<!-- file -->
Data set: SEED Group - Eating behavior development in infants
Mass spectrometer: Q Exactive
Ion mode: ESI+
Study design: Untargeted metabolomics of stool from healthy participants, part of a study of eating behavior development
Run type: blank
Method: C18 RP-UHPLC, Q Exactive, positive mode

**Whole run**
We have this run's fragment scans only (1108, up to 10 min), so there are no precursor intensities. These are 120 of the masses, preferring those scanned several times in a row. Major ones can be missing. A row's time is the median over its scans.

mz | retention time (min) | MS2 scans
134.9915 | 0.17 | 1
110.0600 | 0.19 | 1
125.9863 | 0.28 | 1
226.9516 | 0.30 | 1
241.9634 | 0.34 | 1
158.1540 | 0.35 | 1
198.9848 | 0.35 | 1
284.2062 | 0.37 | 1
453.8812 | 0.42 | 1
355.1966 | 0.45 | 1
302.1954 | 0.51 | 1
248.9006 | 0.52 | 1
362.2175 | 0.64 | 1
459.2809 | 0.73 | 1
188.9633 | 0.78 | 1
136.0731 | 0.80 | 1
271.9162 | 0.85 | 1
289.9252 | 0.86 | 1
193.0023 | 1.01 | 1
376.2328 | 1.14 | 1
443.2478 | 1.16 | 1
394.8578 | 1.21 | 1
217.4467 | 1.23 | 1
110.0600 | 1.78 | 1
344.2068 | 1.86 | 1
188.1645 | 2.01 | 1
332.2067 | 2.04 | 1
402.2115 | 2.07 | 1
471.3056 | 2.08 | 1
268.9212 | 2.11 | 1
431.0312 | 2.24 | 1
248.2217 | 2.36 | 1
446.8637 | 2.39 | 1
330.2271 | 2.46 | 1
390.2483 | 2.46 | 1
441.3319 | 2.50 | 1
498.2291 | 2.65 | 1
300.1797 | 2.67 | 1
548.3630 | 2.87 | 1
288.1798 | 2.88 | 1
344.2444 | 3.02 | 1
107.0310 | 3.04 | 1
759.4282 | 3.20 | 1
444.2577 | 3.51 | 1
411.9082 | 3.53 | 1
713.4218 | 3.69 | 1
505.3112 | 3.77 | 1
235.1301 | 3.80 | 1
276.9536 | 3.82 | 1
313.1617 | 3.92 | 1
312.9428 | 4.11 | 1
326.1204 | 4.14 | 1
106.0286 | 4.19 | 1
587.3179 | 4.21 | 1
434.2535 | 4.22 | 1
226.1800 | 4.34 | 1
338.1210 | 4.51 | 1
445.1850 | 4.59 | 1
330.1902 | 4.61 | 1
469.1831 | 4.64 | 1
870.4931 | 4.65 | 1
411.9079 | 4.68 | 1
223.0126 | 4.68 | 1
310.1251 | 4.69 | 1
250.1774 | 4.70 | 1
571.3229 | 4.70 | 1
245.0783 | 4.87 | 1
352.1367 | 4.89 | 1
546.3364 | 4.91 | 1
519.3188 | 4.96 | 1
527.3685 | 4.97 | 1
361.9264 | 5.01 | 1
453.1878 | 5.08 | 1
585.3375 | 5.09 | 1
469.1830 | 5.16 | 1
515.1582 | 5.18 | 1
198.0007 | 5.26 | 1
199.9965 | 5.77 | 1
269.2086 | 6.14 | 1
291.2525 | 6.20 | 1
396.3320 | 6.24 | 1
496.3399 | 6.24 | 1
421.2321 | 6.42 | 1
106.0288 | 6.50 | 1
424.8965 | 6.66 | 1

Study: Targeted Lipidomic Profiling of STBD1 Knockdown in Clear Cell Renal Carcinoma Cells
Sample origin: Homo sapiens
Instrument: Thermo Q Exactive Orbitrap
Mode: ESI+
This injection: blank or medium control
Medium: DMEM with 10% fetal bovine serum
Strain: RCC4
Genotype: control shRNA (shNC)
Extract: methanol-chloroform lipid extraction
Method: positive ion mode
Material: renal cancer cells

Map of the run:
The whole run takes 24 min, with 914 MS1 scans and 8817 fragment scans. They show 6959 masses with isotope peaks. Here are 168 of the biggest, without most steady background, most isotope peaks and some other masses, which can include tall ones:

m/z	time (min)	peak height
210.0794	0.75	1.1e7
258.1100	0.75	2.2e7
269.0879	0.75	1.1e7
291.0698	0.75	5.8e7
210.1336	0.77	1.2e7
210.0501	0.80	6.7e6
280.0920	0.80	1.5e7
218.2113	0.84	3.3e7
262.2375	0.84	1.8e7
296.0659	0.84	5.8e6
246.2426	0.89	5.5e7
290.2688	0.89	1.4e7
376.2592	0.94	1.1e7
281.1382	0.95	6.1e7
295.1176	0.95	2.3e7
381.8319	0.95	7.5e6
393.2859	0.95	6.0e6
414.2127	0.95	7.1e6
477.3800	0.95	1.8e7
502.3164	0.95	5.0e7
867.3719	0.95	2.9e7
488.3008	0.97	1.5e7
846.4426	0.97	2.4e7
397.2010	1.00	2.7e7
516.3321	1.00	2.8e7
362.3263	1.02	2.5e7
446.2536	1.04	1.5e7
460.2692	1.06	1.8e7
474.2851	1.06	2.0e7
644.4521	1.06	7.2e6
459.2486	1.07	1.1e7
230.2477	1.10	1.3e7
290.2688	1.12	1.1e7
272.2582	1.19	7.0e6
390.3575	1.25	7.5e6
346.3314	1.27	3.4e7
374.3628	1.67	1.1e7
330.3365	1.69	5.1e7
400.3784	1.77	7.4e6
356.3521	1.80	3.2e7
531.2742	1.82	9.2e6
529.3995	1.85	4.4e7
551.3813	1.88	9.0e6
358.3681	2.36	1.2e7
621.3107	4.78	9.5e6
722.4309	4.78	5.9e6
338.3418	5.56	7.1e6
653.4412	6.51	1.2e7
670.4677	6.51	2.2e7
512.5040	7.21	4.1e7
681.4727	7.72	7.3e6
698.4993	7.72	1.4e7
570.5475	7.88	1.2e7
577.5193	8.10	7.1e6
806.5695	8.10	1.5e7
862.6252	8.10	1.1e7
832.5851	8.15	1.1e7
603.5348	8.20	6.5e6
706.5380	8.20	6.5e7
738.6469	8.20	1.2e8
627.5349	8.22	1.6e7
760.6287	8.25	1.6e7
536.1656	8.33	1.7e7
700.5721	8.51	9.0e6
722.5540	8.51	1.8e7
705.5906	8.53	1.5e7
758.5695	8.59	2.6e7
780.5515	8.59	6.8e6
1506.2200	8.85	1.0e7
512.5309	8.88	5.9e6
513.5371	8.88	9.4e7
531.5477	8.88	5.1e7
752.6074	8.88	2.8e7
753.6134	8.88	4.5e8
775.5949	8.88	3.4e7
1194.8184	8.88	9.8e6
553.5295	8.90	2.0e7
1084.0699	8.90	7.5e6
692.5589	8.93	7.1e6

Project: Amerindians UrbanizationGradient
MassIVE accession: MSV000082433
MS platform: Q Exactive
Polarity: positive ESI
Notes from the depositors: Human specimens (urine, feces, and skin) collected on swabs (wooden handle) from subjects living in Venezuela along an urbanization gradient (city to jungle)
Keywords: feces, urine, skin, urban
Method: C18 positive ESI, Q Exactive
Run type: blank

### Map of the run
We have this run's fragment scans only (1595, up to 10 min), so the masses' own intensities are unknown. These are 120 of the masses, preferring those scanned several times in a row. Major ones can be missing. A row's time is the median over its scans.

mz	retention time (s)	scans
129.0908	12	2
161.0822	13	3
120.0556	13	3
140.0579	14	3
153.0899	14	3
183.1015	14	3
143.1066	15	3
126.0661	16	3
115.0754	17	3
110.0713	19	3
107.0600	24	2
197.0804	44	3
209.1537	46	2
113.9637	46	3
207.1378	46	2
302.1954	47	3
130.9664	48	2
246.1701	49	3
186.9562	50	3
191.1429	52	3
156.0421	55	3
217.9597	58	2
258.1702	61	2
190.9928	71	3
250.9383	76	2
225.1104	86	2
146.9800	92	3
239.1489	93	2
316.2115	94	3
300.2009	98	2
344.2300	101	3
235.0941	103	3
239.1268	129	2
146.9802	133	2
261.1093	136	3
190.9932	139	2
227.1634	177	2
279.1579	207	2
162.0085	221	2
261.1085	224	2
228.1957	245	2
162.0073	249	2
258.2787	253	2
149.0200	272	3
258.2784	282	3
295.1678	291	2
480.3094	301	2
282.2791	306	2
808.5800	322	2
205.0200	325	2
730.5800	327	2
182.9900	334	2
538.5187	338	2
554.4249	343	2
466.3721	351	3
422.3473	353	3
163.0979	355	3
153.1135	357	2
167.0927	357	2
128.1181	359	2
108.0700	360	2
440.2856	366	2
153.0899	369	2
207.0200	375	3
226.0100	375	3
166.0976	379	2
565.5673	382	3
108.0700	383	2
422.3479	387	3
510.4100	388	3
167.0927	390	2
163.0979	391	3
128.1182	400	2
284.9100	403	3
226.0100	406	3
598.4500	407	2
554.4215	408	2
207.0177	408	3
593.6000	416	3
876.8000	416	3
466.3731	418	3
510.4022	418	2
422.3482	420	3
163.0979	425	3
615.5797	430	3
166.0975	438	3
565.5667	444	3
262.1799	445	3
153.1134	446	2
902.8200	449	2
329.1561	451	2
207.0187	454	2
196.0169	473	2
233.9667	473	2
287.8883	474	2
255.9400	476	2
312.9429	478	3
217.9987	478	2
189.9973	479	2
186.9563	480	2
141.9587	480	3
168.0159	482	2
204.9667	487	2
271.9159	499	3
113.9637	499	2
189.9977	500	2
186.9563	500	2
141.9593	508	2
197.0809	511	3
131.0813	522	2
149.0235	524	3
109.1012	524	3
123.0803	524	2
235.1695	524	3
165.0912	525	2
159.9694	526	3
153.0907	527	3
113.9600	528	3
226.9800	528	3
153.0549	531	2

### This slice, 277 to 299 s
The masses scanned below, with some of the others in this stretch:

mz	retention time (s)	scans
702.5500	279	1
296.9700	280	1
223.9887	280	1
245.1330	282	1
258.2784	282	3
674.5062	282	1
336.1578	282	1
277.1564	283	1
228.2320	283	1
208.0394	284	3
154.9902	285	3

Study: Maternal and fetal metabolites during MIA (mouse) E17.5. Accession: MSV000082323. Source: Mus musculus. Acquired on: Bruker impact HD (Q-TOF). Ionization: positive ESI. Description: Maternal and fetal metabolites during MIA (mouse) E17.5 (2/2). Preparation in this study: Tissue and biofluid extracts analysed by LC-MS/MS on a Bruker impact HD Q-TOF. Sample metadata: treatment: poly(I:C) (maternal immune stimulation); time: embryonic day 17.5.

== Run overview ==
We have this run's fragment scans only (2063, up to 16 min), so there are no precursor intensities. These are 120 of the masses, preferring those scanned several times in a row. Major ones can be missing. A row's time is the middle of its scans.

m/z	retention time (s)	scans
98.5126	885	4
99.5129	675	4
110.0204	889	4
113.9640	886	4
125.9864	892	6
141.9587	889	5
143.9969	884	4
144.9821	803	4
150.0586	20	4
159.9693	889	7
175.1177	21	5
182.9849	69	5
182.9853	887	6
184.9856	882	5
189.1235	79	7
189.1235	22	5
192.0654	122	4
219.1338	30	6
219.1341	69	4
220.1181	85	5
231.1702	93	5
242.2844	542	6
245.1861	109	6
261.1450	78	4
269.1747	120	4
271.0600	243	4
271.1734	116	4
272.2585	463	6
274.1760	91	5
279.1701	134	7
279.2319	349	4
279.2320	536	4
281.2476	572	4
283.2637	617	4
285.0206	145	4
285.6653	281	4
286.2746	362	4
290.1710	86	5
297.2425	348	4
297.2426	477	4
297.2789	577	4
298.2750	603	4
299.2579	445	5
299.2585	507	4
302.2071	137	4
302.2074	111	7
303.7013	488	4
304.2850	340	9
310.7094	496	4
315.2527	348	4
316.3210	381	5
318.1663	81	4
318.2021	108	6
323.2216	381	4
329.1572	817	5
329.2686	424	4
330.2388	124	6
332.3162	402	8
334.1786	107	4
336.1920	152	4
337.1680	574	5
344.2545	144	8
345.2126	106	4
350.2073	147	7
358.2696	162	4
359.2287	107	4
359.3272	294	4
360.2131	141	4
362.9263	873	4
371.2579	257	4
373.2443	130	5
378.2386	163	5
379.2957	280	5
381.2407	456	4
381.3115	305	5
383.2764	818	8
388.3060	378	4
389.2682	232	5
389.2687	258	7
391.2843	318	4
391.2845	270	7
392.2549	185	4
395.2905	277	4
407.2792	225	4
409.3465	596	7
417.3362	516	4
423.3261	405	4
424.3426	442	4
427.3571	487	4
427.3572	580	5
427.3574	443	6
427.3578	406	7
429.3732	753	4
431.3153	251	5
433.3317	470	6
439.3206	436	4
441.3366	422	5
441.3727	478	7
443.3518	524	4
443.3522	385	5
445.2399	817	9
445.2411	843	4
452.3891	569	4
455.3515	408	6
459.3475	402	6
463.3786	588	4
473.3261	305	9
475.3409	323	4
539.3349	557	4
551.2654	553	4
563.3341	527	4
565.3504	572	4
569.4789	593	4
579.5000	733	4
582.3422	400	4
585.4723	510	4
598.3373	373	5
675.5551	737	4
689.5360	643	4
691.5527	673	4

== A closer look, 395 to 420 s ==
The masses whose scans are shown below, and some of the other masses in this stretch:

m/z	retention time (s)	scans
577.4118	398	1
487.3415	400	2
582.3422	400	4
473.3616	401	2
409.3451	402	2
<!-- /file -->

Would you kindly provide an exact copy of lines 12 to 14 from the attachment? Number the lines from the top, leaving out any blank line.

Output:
125.9863 | 0.28 | 1
226.9516 | 0.30 | 1
241.9634 | 0.34 | 1